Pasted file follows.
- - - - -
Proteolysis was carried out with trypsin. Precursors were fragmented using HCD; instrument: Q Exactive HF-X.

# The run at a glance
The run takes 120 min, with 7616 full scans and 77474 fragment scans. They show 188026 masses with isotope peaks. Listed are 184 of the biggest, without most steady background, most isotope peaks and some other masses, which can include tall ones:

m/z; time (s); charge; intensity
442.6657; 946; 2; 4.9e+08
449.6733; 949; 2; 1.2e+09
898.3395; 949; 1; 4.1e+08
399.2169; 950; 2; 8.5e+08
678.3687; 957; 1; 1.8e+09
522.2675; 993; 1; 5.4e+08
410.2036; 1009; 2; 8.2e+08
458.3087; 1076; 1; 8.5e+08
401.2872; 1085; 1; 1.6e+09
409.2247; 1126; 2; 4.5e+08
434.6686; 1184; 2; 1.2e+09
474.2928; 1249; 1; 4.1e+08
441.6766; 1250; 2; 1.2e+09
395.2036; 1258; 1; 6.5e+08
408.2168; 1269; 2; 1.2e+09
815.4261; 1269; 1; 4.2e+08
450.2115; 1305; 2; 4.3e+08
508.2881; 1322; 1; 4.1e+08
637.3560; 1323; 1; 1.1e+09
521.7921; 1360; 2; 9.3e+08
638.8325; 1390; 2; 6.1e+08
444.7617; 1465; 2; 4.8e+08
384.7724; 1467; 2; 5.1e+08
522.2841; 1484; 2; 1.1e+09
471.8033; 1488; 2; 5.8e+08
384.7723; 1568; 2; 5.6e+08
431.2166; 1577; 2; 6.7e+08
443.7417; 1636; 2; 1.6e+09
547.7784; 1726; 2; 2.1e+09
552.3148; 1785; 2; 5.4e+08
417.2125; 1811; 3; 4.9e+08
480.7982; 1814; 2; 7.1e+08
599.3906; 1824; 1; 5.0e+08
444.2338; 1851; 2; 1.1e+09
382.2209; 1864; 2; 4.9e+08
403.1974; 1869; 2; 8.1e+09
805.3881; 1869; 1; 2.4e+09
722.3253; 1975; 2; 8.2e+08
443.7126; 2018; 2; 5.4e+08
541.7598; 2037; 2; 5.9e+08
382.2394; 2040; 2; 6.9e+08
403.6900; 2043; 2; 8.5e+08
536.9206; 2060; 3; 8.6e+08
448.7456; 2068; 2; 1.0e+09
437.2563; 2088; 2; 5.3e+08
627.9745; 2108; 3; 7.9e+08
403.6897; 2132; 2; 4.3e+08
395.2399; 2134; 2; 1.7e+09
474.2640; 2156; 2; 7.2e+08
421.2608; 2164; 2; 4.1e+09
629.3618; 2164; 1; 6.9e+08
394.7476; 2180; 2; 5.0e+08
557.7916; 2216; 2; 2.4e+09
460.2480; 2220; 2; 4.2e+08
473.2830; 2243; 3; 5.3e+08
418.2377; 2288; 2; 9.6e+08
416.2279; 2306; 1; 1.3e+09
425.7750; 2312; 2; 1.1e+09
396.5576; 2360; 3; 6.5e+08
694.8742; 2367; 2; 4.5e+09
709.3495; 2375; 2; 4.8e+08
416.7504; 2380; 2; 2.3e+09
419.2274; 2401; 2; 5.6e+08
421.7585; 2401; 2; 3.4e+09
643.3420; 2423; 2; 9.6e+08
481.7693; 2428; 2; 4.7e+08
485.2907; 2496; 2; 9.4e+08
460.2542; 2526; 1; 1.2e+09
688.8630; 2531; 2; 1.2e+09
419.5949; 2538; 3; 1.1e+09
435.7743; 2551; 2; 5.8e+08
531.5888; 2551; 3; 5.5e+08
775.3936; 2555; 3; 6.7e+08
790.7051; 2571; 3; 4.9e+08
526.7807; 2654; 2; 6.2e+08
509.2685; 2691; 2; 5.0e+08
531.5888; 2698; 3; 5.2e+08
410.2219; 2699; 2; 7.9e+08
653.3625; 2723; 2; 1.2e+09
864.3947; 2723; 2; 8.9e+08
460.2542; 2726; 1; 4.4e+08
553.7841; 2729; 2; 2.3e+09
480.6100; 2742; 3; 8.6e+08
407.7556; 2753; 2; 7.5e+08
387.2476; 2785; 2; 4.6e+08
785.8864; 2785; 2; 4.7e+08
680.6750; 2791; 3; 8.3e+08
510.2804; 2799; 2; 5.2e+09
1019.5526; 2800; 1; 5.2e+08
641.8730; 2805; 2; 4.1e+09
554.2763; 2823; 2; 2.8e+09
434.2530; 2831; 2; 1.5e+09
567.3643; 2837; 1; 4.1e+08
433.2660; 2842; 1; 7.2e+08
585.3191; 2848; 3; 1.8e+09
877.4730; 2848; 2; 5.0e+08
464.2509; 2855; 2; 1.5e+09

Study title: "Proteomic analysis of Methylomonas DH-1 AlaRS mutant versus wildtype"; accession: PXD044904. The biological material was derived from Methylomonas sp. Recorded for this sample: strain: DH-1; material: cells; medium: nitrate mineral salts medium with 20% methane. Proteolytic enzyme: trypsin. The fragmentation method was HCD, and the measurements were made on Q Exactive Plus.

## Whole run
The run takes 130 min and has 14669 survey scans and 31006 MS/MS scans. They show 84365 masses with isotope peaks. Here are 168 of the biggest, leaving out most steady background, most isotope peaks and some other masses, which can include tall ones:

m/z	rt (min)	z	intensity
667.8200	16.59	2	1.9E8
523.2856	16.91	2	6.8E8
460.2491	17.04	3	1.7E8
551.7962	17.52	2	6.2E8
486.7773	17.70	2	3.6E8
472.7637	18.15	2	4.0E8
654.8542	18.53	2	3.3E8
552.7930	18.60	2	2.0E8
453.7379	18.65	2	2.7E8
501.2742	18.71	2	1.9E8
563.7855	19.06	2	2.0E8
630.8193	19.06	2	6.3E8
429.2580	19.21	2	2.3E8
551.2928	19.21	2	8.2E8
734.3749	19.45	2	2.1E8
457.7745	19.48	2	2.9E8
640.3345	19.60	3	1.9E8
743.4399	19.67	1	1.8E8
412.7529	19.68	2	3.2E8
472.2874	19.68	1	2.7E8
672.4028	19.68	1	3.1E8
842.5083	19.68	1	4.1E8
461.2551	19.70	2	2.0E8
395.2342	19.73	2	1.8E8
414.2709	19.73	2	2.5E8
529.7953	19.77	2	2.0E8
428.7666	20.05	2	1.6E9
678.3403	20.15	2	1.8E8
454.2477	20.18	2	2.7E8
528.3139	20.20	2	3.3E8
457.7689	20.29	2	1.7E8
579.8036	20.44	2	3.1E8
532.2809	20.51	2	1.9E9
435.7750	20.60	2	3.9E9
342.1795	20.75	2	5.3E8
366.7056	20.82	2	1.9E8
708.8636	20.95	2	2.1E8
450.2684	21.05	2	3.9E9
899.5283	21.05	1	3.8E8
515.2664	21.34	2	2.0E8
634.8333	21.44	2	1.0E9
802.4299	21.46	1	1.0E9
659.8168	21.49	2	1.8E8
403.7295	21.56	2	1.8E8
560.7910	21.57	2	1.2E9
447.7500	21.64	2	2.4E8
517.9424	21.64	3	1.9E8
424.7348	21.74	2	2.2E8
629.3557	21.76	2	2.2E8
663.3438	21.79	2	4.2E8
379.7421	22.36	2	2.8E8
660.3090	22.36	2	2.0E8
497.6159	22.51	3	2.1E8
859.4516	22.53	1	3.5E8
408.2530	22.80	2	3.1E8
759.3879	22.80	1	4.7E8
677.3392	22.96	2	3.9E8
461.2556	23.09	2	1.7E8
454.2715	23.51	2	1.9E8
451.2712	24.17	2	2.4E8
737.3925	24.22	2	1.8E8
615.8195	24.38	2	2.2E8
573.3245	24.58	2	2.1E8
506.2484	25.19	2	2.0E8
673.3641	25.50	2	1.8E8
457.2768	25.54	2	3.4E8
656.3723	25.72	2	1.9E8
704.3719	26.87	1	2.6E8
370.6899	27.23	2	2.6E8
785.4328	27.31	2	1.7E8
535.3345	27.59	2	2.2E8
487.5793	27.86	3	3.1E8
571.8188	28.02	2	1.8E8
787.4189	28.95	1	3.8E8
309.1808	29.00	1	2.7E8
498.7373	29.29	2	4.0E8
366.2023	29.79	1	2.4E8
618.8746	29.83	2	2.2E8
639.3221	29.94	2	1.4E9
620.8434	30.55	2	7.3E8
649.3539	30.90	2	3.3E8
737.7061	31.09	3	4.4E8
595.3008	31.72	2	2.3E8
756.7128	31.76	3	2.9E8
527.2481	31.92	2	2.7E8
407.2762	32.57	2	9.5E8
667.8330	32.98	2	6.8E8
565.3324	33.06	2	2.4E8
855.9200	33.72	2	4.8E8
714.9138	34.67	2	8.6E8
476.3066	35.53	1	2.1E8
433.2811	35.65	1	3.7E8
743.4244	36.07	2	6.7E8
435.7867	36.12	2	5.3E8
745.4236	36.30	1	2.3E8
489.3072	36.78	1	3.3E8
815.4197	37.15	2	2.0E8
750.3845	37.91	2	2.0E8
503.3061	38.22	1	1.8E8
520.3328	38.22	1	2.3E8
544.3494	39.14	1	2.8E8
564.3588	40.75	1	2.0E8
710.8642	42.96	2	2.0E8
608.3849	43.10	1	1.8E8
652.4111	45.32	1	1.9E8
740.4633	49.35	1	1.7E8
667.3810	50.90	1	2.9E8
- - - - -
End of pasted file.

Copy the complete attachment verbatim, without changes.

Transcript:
Proteolysis was carried out with trypsin. Precursors were fragmented using HCD; instrument: Q Exactive HF-X.

# The run at a glance
The run takes 120 min, with 7616 full scans and 77474 fragment scans. They show 188026 masses with isotope peaks. Listed are 184 of the biggest, without most steady background, most isotope peaks and some other masses, which can include tall ones:

m/z; time (s); charge; intensity
442.6657; 946; 2; 4.9e+08
449.6733; 949; 2; 1.2e+09
898.3395; 949; 1; 4.1e+08
399.2169; 950; 2; 8.5e+08
678.3687; 957; 1; 1.8e+09
522.2675; 993; 1; 5.4e+08
410.2036; 1009; 2; 8.2e+08
458.3087; 1076; 1; 8.5e+08
401.2872; 1085; 1; 1.6e+09
409.2247; 1126; 2; 4.5e+08
434.6686; 1184; 2; 1.2e+09
474.2928; 1249; 1; 4.1e+08
441.6766; 1250; 2; 1.2e+09
395.2036; 1258; 1; 6.5e+08
408.2168; 1269; 2; 1.2e+09
815.4261; 1269; 1; 4.2e+08
450.2115; 1305; 2; 4.3e+08
508.2881; 1322; 1; 4.1e+08
637.3560; 1323; 1; 1.1e+09
521.7921; 1360; 2; 9.3e+08
638.8325; 1390; 2; 6.1e+08
444.7617; 1465; 2; 4.8e+08
384.7724; 1467; 2; 5.1e+08
522.2841; 1484; 2; 1.1e+09
471.8033; 1488; 2; 5.8e+08
384.7723; 1568; 2; 5.6e+08
431.2166; 1577; 2; 6.7e+08
443.7417; 1636; 2; 1.6e+09
547.7784; 1726; 2; 2.1e+09
552.3148; 1785; 2; 5.4e+08
417.2125; 1811; 3; 4.9e+08
480.7982; 1814; 2; 7.1e+08
599.3906; 1824; 1; 5.0e+08
444.2338; 1851; 2; 1.1e+09
382.2209; 1864; 2; 4.9e+08
403.1974; 1869; 2; 8.1e+09
805.3881; 1869; 1; 2.4e+09
722.3253; 1975; 2; 8.2e+08
443.7126; 2018; 2; 5.4e+08
541.7598; 2037; 2; 5.9e+08
382.2394; 2040; 2; 6.9e+08
403.6900; 2043; 2; 8.5e+08
536.9206; 2060; 3; 8.6e+08
448.7456; 2068; 2; 1.0e+09
437.2563; 2088; 2; 5.3e+08
627.9745; 2108; 3; 7.9e+08
403.6897; 2132; 2; 4.3e+08
395.2399; 2134; 2; 1.7e+09
474.2640; 2156; 2; 7.2e+08
421.2608; 2164; 2; 4.1e+09
629.3618; 2164; 1; 6.9e+08
394.7476; 2180; 2; 5.0e+08
557.7916; 2216; 2; 2.4e+09
460.2480; 2220; 2; 4.2e+08
473.2830; 2243; 3; 5.3e+08
418.2377; 2288; 2; 9.6e+08
416.2279; 2306; 1; 1.3e+09
425.7750; 2312; 2; 1.1e+09
396.5576; 2360; 3; 6.5e+08
694.8742; 2367; 2; 4.5e+09
709.3495; 2375; 2; 4.8e+08
416.7504; 2380; 2; 2.3e+09
419.2274; 2401; 2; 5.6e+08
421.7585; 2401; 2; 3.4e+09
643.3420; 2423; 2; 9.6e+08
481.7693; 2428; 2; 4.7e+08
485.2907; 2496; 2; 9.4e+08
460.2542; 2526; 1; 1.2e+09
688.8630; 2531; 2; 1.2e+09
419.5949; 2538; 3; 1.1e+09
435.7743; 2551; 2; 5.8e+08
531.5888; 2551; 3; 5.5e+08
775.3936; 2555; 3; 6.7e+08
790.7051; 2571; 3; 4.9e+08
526.7807; 2654; 2; 6.2e+08
509.2685; 2691; 2; 5.0e+08
531.5888; 2698; 3; 5.2e+08
410.2219; 2699; 2; 7.9e+08
653.3625; 2723; 2; 1.2e+09
864.3947; 2723; 2; 8.9e+08
460.2542; 2726; 1; 4.4e+08
553.7841; 2729; 2; 2.3e+09
480.6100; 2742; 3; 8.6e+08
407.7556; 2753; 2; 7.5e+08
387.2476; 2785; 2; 4.6e+08
785.8864; 2785; 2; 4.7e+08
680.6750; 2791; 3; 8.3e+08
510.2804; 2799; 2; 5.2e+09
1019.5526; 2800; 1; 5.2e+08
641.8730; 2805; 2; 4.1e+09
554.2763; 2823; 2; 2.8e+09
434.2530; 2831; 2; 1.5e+09
567.3643; 2837; 1; 4.1e+08
433.2660; 2842; 1; 7.2e+08
585.3191; 2848; 3; 1.8e+09
877.4730; 2848; 2; 5.0e+08
464.2509; 2855; 2; 1.5e+09

Study title: "Proteomic analysis of Methylomonas DH-1 AlaRS mutant versus wildtype"; accession: PXD044904. The biological material was derived from Methylomonas sp. Recorded for this sample: strain: DH-1; material: cells; medium: nitrate mineral salts medium with 20% methane. Proteolytic enzyme: trypsin. The fragmentation method was HCD, and the measurements were made on Q Exactive Plus.

## Whole run
The run takes 130 min and has 14669 survey scans and 31006 MS/MS scans. They show 84365 masses with isotope peaks. Here are 168 of the biggest, leaving out most steady background, most isotope peaks and some other masses, which can include tall ones:

m/z	rt (min)	z	intensity
667.8200	16.59	2	1.9E8
523.2856	16.91	2	6.8E8
460.2491	17.04	3	1.7E8
551.7962	17.52	2	6.2E8
486.7773	17.70	2	3.6E8
472.7637	18.15	2	4.0E8
654.8542	18.53	2	3.3E8
552.7930	18.60	2	2.0E8
453.7379	18.65	2	2.7E8
501.2742	18.71	2	1.9E8
563.7855	19.06	2	2.0E8
630.8193	19.06	2	6.3E8
429.2580	19.21	2	2.3E8
551.2928	19.21	2	8.2E8
734.3749	19.45	2	2.1E8
457.7745	19.48	2	2.9E8
640.3345	19.60	3	1.9E8
743.4399	19.67	1	1.8E8
412.7529	19.68	2	3.2E8
472.2874	19.68	1	2.7E8
672.4028	19.68	1	3.1E8
842.5083	19.68	1	4.1E8
461.2551	19.70	2	2.0E8
395.2342	19.73	2	1.8E8
414.2709	19.73	2	2.5E8
529.7953	19.77	2	2.0E8
428.7666	20.05	2	1.6E9
678.3403	20.15	2	1.8E8
454.2477	20.18	2	2.7E8
528.3139	20.20	2	3.3E8
457.7689	20.29	2	1.7E8
579.8036	20.44	2	3.1E8
532.2809	20.51	2	1.9E9
435.7750	20.60	2	3.9E9
342.1795	20.75	2	5.3E8
366.7056	20.82	2	1.9E8
708.8636	20.95	2	2.1E8
450.2684	21.05	2	3.9E9
899.5283	21.05	1	3.8E8
515.2664	21.34	2	2.0E8
634.8333	21.44	2	1.0E9
802.4299	21.46	1	1.0E9
659.8168	21.49	2	1.8E8
403.7295	21.56	2	1.8E8
560.7910	21.57	2	1.2E9
447.7500	21.64	2	2.4E8
517.9424	21.64	3	1.9E8
424.7348	21.74	2	2.2E8
629.3557	21.76	2	2.2E8
663.3438	21.79	2	4.2E8
379.7421	22.36	2	2.8E8
660.3090	22.36	2	2.0E8
497.6159	22.51	3	2.1E8
859.4516	22.53	1	3.5E8
408.2530	22.80	2	3.1E8
759.3879	22.80	1	4.7E8
677.3392	22.96	2	3.9E8
461.2556	23.09	2	1.7E8
454.2715	23.51	2	1.9E8
451.2712	24.17	2	2.4E8
737.3925	24.22	2	1.8E8
615.8195	24.38	2	2.2E8
573.3245	24.58	2	2.1E8
506.2484	25.19	2	2.0E8
673.3641	25.50	2	1.8E8
457.2768	25.54	2	3.4E8
656.3723	25.72	2	1.9E8
704.3719	26.87	1	2.6E8
370.6899	27.23	2	2.6E8
785.4328	27.31	2	1.7E8
535.3345	27.59	2	2.2E8
487.5793	27.86	3	3.1E8
571.8188	28.02	2	1.8E8
787.4189	28.95	1	3.8E8
309.1808	29.00	1	2.7E8
498.7373	29.29	2	4.0E8
366.2023	29.79	1	2.4E8
618.8746	29.83	2	2.2E8
639.3221	29.94	2	1.4E9
620.8434	30.55	2	7.3E8
649.3539	30.90	2	3.3E8
737.7061	31.09	3	4.4E8
595.3008	31.72	2	2.3E8
756.7128	31.76	3	2.9E8
527.2481	31.92	2	2.7E8
407.2762	32.57	2	9.5E8
667.8330	32.98	2	6.8E8
565.3324	33.06	2	2.4E8
855.9200	33.72	2	4.8E8
714.9138	34.67	2	8.6E8
476.3066	35.53	1	2.1E8
433.2811	35.65	1	3.7E8
743.4244	36.07	2	6.7E8
435.7867	36.12	2	5.3E8
745.4236	36.30	1	2.3E8
489.3072	36.78	1	3.3E8
815.4197	37.15	2	2.0E8
750.3845	37.91	2	2.0E8
503.3061	38.22	1	1.8E8
520.3328	38.22	1	2.3E8
544.3494	39.14	1	2.8E8
564.3588	40.75	1	2.0E8
710.8642	42.96	2	2.0E8
608.3849	43.10	1	1.8E8
652.4111	45.32	1	1.9E8
740.4633	49.35	1	1.7E8
667.3810	50.90	1	2.9E8